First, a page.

First Fairy Tales: Kate Hancock looks at some younger versions of our favourite tales

Fairy Tales are some of the most enduring and best-loved stories and can often be our first experience of storytelling and the power of the narrative. Amazingly, different cultures often have versions of the same fairy tales and myths and these frequently have a strong moral message at their heart. Although many popular versions of fairy stories can seem simple with clearly identifiable good and bad characters, other interpretations can be dark, ambiguous and sometimes a little frightening.

There are a great number of fairy tale books available that are suitable for early years with a huge variety of familiar and less well known traditional tales covered.

Fairy Tales lend themselves to a wide range of activities and these familiar stories can be a great starting point for creative arts, role play, small world play and even simple physics and maths concepts.  Here are some of the best fairy tale books with ideas on how to get the most out of these fantastic and versatile titles.

Little Red by Bethan Wollvin (Two Hoots) 

A (slightly dark) striking new twist on Little Red Riding Hood with vibrant illustrations. This version sees a clever, defiant Little Red Riding Hood take control of the story and deal with the big bad wolf herself. This new interpretation of a familiar tale can open up lots of discussion about how other well-known fairy stories could be looked at differently and the wonderful, simple illustrations can inspire similar artwork using limited colour.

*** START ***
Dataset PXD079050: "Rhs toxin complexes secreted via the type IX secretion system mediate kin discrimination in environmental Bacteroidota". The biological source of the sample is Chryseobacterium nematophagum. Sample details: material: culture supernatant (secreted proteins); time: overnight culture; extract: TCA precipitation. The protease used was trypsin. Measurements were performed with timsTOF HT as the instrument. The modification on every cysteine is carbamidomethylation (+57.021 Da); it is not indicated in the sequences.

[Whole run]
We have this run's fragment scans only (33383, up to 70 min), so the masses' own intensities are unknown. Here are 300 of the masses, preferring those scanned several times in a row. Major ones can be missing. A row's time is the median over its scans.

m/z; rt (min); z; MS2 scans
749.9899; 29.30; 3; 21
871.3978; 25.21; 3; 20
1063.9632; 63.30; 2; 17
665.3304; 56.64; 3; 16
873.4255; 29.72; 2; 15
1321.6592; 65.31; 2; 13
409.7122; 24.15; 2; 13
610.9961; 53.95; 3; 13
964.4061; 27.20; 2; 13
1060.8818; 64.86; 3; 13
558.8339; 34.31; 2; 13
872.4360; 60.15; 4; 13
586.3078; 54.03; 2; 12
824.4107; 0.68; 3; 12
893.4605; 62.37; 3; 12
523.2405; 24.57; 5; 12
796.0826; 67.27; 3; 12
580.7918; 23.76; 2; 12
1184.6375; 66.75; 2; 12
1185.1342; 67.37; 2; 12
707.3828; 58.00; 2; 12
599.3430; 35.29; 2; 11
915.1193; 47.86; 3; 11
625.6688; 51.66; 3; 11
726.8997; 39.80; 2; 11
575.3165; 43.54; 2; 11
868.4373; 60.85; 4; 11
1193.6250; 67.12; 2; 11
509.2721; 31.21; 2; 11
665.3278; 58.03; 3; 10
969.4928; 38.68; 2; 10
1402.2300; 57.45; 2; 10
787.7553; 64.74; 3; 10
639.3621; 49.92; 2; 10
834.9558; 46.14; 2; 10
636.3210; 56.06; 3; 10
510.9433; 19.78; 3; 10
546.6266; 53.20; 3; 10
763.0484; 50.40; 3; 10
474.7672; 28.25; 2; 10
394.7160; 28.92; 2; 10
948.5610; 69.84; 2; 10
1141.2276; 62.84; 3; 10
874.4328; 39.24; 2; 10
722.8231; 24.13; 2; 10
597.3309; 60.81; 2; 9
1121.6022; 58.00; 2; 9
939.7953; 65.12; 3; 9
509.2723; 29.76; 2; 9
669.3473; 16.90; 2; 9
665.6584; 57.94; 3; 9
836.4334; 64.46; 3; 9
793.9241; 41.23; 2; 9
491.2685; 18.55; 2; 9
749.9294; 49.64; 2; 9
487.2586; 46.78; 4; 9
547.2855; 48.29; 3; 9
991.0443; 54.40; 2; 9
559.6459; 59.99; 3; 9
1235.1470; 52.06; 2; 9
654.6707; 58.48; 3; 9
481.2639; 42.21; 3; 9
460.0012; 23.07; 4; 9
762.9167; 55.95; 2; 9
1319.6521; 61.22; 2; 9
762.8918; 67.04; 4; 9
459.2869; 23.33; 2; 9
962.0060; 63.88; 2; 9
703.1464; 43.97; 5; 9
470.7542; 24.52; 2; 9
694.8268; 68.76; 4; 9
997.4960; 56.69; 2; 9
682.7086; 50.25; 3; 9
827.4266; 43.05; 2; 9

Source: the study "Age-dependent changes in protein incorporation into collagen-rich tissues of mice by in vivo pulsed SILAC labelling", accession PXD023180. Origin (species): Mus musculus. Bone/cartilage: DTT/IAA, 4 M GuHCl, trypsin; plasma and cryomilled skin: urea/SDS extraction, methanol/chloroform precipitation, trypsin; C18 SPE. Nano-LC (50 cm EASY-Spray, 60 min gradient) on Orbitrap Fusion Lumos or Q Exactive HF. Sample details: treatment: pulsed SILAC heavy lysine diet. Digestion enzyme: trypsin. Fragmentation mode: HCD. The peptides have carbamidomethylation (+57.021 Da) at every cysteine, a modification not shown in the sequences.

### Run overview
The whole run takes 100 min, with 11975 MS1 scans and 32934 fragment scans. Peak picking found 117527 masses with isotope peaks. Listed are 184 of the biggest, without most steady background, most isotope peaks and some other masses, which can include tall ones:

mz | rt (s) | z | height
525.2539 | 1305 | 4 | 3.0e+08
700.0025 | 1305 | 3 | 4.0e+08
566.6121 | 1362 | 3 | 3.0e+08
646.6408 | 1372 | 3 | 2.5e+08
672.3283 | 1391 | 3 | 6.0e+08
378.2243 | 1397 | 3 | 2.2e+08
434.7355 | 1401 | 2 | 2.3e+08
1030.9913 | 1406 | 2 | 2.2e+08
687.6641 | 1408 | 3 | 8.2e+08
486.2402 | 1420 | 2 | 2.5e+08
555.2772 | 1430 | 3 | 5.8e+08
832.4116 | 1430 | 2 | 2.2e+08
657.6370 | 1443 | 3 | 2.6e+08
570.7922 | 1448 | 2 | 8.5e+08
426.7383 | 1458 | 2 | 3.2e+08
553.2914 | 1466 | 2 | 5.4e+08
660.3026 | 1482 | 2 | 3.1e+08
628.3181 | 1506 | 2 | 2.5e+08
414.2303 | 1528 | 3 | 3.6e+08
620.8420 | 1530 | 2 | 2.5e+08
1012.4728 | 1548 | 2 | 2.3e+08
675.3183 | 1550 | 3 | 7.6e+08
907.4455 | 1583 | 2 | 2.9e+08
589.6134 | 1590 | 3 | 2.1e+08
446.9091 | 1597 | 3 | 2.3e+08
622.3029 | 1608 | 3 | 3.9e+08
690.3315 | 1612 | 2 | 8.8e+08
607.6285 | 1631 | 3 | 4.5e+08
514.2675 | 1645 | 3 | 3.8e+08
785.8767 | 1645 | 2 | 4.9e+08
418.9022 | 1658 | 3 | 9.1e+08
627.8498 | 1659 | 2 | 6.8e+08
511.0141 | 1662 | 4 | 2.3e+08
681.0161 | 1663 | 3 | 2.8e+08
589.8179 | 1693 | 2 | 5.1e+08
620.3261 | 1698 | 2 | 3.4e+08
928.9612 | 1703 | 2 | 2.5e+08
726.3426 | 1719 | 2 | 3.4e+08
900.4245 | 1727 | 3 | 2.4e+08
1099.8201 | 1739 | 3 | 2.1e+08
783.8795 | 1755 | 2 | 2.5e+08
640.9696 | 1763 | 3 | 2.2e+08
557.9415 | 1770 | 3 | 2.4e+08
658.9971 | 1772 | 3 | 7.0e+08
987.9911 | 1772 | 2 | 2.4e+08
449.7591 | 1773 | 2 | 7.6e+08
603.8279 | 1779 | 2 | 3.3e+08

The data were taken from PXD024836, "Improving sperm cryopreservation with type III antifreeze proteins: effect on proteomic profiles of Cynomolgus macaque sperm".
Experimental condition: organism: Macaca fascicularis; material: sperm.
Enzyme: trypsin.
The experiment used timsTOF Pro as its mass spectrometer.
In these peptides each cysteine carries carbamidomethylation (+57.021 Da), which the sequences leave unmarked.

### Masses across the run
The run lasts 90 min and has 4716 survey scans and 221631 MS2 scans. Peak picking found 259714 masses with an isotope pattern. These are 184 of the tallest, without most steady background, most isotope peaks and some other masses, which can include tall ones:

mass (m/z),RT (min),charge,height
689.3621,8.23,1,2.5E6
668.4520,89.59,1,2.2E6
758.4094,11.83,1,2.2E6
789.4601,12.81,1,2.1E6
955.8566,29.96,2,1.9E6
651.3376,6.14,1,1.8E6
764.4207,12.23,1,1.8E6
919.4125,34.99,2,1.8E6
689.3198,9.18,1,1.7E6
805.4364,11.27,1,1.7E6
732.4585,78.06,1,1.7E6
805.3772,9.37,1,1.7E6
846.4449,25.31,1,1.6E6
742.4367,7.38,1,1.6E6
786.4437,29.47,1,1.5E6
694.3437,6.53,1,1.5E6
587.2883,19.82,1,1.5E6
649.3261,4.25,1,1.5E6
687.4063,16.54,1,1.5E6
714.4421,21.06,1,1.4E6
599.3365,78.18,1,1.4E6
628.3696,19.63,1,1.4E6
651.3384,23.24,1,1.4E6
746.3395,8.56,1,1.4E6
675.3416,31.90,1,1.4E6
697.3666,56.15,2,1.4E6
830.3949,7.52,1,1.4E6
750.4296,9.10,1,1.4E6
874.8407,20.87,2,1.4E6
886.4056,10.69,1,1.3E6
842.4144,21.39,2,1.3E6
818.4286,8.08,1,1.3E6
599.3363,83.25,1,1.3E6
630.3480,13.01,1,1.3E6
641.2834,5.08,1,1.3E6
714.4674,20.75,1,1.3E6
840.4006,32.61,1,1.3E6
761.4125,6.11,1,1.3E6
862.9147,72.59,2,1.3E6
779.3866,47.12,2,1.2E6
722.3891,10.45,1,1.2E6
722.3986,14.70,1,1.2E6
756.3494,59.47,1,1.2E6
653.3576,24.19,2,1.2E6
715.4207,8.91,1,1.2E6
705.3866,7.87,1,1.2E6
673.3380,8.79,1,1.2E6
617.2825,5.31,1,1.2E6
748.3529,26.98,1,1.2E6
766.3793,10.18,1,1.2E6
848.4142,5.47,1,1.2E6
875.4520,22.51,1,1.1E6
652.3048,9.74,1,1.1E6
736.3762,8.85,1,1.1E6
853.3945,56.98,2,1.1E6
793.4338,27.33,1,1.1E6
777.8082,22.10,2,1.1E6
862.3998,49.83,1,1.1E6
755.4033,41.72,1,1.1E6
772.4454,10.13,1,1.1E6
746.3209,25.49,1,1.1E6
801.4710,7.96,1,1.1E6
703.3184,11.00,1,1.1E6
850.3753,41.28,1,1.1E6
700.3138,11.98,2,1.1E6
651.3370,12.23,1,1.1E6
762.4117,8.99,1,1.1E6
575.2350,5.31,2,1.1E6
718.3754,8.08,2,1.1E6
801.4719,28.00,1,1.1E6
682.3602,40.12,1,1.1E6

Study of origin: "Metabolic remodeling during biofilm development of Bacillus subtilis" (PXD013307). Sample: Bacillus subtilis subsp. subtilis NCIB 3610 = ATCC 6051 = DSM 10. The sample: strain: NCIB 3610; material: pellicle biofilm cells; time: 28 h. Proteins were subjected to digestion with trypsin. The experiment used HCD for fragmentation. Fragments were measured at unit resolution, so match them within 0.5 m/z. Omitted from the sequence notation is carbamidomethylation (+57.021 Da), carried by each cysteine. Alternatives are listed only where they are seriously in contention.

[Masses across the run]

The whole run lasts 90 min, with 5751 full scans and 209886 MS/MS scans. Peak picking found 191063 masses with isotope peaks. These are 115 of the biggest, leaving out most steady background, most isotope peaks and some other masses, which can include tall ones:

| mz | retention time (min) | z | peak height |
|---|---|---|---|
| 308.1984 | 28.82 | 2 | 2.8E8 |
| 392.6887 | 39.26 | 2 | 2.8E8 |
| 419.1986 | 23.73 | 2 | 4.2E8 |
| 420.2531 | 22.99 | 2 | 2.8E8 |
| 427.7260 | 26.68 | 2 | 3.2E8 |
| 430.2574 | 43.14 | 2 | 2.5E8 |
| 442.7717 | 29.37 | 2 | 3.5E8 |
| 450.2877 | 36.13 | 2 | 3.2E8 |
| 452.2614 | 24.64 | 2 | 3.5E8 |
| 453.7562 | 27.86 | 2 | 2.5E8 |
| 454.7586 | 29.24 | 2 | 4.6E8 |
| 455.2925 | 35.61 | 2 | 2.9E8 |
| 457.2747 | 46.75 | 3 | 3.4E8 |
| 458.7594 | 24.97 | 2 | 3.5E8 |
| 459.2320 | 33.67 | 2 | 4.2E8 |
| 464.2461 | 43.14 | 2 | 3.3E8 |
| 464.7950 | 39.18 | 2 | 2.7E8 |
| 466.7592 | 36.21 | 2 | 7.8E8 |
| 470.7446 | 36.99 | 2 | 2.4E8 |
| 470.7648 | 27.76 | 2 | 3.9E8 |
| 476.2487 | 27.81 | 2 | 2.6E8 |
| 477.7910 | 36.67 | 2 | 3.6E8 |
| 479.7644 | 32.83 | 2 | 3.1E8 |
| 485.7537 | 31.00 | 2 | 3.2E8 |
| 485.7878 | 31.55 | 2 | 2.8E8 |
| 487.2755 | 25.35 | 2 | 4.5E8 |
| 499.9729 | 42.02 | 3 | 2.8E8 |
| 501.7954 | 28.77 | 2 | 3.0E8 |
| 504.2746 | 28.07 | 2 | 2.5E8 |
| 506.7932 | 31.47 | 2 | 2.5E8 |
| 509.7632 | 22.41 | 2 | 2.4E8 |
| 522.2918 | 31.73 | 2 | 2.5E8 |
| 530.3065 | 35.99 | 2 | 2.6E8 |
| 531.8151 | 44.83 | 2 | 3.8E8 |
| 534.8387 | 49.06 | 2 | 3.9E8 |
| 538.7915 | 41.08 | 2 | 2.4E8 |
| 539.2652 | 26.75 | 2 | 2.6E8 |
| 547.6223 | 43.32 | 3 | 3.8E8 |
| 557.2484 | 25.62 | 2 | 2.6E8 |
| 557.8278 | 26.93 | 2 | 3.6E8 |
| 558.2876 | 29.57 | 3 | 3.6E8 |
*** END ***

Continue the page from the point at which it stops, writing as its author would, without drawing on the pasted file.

To read our recent interview with Bethan Wollvin click here.

For a comparison of different versions of Little Red Riding Hood click here.

Beauty and the Beast by Michael Morpurgo and Loretta Schauer (HarperCollins)  

A lovely version of a popular tale written by one of our greatest story tellers and with fresh, vibrant illustrations. This is a perfect way to introduce children to Michael Morpurgo’s wonderful writing. This version of Beauty and the Beast was written following a poll to discover the nation’s favourite fairy story, an exercise which could be repeated to find your class, nursery or school’s favourite.

The Three Little Wolves and the Big Bad Pig by Eugene Trivizas & Helen Oxenbury (Egmont) 

A very funny subversion of the well-known story of the three little pigs. This is a great one to read aloud and a delightful twist on one of the most popular and well-known fairy stories. This story allows for lots of discussion on possible building materials for different houses and the possibility of fun building games. For another great alternative to The Three Little Pigs try The True Story of the Three Little Pigs by Jon Scieszka and Lane Smith which explores the story from the wolf’s viewpoint.

The Princess and the Pea by Lauren Child & Polly Borland (Penguin)

A visually stunning version of the much-loved tale of a princess, a pea, a prince and politeness! Combining photography with Lauren Child’s familiar illustrations this book is a great one to use as inspiration for fairy-tale based collages. Lots of fun can be had exploring how many layers of different material it takes until you can’t feel a small object.

Jack and the Beanstalk by Ed Bryan (Nosy Crow) 

Lovely traditional version of the popular fairy tale with great, accessible illustrations. Jack and the Beanstalk is a wonderful story for looking at how plants grow (and trying it out with some real bean plants), as well as the chance to make some colourful magic beans of your own. This is part of a series of first fairy tales from publisher Nosy Crow which have some fantastic apps to accompany and support them.

Which are your favourites and how have you used them in the classroom at EYFS and KS1? Let us know!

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